CHILD WELFARE NEWS
(THE ADVOCATE BATON ROUGE, LA)
Starting next month, 50 families in public housing in Baton Rouge with preschool-age children are receiving tablet computers, books and educational toys, followed by regular virtual and in-person home visits from education coaches who will help to get their children ready for kindergarten.
It’s a modest start to a program that its backers hope will eventually go statewide. It’s meant to narrow both the achievement gap and digital divide between low-income students and their more affluent peers.
“As a former elementary school principal, I’ve seen firsthand how far too many of our children start school behind,” said Chloe Wiley, initiatives manager with Blue Cross Blue Shield of Louisiana Foundation and the founder of a charter school in Baton Rouge.
Wiley’s foundation is providing $100,000 to the initiative known as HomeStart, which represents half its initial budget. The remaining $100,000 is coming from the East Baton Rouge Parish Housing Authority, which has lined up the participating families, Capital One and the Louisiana Bureau of Minority Health Access.
The money will pay for help for as many as 100 families over a two-year period. It’s aimed at families with infants to 4-year-olds who are not already enrolled in preschool.
Nearly half of 3- and 4-year-olds in Louisiana, or about 62,000 children, are not in a nursery or preschool children, and more than half of these children come from lower-income families, according to a U.S. Census survey.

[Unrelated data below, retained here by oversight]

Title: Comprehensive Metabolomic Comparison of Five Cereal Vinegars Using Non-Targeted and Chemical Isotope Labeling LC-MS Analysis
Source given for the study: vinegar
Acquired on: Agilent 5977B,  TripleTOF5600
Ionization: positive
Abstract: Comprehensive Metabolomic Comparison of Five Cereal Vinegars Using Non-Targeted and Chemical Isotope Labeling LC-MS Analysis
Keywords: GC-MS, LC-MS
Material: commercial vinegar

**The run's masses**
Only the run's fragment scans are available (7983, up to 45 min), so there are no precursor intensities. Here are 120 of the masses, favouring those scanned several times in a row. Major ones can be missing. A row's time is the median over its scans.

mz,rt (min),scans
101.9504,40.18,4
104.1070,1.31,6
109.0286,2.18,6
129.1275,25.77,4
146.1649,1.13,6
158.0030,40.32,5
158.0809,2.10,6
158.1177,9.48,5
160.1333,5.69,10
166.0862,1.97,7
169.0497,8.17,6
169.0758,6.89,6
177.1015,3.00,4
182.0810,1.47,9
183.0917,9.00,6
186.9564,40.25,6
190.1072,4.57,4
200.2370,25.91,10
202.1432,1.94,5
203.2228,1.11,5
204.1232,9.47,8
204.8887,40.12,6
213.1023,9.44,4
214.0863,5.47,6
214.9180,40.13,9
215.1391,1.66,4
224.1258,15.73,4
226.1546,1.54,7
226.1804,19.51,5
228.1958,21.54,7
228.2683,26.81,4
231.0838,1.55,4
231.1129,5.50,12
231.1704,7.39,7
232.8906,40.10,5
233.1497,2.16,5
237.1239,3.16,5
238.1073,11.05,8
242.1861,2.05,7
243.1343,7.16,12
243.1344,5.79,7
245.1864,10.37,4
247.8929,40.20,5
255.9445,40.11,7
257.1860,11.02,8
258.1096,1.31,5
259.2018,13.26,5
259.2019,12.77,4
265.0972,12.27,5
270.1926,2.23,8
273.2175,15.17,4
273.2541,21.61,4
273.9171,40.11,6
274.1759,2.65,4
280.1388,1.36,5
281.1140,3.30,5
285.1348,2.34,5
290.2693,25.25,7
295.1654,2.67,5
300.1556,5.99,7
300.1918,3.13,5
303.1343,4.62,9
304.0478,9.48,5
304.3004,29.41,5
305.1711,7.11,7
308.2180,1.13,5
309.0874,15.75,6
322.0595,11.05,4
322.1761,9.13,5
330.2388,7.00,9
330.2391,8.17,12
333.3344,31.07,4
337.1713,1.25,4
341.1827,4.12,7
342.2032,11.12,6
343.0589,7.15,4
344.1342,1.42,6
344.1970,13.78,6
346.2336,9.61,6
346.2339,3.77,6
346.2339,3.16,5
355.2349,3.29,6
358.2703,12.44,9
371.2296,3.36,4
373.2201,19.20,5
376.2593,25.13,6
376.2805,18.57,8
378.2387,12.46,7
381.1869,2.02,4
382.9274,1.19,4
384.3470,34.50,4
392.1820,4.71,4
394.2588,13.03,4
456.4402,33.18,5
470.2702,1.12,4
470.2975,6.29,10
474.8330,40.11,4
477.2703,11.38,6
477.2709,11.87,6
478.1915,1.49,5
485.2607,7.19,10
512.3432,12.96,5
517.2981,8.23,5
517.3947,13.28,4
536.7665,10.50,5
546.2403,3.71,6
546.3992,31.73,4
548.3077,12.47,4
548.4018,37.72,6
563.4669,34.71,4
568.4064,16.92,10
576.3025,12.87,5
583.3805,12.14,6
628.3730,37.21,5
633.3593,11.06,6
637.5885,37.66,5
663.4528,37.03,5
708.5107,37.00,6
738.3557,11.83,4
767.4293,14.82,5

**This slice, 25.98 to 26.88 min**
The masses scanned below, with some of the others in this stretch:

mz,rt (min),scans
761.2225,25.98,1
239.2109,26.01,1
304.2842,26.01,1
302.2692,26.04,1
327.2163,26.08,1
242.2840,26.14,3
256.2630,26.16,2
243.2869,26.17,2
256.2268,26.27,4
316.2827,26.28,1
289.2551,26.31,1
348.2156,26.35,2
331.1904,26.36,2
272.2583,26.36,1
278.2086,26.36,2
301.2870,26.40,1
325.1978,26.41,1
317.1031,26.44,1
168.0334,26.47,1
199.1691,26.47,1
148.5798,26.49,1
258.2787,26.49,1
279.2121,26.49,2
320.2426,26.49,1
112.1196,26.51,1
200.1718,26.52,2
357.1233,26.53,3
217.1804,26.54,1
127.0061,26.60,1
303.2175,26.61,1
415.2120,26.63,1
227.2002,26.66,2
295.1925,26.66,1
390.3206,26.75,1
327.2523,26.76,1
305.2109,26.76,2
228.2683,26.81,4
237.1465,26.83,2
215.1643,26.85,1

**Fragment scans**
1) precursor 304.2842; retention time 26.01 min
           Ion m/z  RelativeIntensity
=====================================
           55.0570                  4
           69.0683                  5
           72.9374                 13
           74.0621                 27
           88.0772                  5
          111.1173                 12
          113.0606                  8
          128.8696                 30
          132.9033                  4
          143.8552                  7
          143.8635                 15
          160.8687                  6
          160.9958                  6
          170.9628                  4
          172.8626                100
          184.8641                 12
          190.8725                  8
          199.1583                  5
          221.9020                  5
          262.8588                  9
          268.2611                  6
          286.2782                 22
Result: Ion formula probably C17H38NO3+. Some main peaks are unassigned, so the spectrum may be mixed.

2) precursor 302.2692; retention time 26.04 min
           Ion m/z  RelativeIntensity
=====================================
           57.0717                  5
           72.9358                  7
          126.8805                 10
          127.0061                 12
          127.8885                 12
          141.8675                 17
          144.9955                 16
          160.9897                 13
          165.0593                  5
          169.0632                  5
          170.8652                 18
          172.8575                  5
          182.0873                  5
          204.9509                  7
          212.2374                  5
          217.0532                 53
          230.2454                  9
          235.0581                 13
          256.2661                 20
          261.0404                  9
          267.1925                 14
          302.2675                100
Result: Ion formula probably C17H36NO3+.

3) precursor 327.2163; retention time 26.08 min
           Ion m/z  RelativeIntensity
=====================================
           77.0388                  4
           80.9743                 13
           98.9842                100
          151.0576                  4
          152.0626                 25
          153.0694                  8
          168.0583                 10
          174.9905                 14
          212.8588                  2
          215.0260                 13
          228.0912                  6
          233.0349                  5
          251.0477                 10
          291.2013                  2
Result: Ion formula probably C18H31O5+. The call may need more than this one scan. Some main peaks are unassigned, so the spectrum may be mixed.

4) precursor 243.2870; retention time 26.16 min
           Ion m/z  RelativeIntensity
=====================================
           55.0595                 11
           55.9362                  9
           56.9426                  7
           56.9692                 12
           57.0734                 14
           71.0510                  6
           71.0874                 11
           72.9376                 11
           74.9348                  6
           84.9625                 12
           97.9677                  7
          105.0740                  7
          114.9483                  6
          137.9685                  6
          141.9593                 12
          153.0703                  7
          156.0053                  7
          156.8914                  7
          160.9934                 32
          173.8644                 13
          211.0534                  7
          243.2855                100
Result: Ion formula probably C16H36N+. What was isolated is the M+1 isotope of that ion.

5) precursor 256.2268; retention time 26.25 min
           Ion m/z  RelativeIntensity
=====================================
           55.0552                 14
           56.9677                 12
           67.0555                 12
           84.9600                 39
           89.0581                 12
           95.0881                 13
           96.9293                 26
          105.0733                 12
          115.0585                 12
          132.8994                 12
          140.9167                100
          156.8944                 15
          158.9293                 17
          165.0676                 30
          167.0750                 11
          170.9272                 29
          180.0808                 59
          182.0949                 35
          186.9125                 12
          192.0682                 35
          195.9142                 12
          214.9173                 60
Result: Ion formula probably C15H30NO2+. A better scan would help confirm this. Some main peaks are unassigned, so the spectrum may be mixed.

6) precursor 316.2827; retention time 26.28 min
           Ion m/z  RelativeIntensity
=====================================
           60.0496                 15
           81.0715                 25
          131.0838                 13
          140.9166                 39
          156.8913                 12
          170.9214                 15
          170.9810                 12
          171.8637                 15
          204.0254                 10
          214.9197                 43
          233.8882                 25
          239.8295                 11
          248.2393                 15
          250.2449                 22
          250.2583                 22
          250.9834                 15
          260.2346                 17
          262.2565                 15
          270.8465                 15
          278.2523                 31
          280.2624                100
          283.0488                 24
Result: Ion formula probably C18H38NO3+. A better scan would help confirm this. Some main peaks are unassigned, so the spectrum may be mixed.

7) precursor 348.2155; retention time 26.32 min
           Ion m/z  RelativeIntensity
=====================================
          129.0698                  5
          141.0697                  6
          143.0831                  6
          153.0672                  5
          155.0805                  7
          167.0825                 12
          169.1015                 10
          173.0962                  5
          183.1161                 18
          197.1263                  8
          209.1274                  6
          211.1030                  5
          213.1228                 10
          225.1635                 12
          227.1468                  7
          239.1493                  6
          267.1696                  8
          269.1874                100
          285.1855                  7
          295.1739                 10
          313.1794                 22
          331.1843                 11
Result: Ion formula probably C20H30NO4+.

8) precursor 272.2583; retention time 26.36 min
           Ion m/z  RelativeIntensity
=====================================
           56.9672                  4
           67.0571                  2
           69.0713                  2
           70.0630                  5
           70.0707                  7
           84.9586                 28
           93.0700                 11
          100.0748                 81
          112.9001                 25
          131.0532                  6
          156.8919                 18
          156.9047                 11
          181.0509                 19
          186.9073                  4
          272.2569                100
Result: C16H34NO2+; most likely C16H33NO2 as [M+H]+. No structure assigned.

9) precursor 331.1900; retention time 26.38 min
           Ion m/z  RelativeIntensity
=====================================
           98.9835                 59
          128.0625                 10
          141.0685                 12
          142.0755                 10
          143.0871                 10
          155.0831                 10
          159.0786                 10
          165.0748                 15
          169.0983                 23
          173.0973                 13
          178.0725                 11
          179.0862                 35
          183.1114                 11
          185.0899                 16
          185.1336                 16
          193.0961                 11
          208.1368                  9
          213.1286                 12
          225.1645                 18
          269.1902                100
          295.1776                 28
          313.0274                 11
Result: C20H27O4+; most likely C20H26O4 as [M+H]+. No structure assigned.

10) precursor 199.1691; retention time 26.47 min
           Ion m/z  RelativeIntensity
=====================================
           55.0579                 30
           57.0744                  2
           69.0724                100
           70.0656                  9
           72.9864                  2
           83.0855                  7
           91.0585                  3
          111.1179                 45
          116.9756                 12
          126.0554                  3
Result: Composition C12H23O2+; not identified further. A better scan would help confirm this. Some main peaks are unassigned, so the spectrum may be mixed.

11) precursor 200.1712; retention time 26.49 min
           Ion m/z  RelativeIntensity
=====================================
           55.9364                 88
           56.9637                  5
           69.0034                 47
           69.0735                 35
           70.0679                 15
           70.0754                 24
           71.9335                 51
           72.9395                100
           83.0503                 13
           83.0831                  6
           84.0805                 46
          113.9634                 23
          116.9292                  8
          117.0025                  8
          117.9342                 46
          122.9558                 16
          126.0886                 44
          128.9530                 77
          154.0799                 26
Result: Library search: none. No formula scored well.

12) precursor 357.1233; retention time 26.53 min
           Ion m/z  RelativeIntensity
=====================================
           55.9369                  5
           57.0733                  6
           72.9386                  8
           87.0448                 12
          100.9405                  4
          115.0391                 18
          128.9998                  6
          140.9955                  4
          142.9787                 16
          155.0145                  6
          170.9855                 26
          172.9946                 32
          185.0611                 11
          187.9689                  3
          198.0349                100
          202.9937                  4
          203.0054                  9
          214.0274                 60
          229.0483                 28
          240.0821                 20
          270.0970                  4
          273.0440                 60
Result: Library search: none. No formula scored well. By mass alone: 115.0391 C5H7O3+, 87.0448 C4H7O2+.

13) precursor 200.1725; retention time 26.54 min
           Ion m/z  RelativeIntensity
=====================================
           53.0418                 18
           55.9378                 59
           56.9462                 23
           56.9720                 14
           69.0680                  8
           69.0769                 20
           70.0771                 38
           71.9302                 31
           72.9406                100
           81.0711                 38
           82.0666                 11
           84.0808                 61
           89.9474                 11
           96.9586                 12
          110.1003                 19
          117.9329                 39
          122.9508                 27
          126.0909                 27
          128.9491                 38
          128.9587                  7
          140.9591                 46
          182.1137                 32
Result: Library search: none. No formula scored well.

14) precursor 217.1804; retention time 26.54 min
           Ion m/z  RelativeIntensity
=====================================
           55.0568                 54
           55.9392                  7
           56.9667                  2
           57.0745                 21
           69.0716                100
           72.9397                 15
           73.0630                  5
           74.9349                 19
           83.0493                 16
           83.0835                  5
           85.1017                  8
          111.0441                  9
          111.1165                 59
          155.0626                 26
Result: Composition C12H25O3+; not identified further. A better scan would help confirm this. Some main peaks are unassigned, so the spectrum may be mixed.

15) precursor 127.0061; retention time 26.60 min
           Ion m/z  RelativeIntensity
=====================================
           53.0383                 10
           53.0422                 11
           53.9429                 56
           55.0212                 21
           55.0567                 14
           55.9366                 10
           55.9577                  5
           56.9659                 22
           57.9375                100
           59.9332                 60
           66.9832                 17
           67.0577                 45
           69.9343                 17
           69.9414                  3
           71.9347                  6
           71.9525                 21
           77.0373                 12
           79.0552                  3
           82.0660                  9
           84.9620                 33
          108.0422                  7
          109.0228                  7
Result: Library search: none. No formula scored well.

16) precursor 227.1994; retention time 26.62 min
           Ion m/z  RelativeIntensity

Rudy Macklin, executive director of the Bureau of Minority Health Access, an arm of the state Department of Health, said his office works with children living in poverty across Louisiana and HomeStart has the potential to be a big help.
“This program would be the one to lift them out of their situations,” said Macklin, speaking at a press conference last week.
Roughly a quarter of Louisiana children live in households that fall below the federal poverty line. Another 30% live in households above the poverty line but with incomes still below what the United Way considers the minimum to meet the family’s basic needs.
Early literacy in Louisiana has become a matter of fresh urgency. A recent report found 60% of public school kindergartners last fall who took a screening test were below grade level when it came to their awareness of phonemes, distinct units of sound that distinguish one word from another. That’s 10 percentage points worse than in fall 2018.
Understanding phonemes is key to learning how to read.
Third-graders who took this same screener last fall showed they were still having trouble reading. About half were below grade level when it came to demonstrating that they can comprehend what they were reading. That’s also a decline of about 10 percentage points compared with two years before.
HomeStart seeks to help remedy that.
It’s being driven by a two-year-old old nonprofit called Baton Rouge Early Childhood Education Collaborative. Former state Rep. Pat Smith is its executive director and Dan Chavis, who founded Allied Health Vocational School as well as a home health agency, is its chief operating officer.
HomeStart is something of a throwback to educational programs of the past — but married to a modern focus on technology. Theta Williams, who works as a consultant and a community liaison for the collaborative, said much of what HomeStart is doing is building on educational work of yesteryear.
“Several expressions came to mind,” Williams said. “One is, ‘Nothing is new under the sun.’ Another is ‘What goes around, comes around.”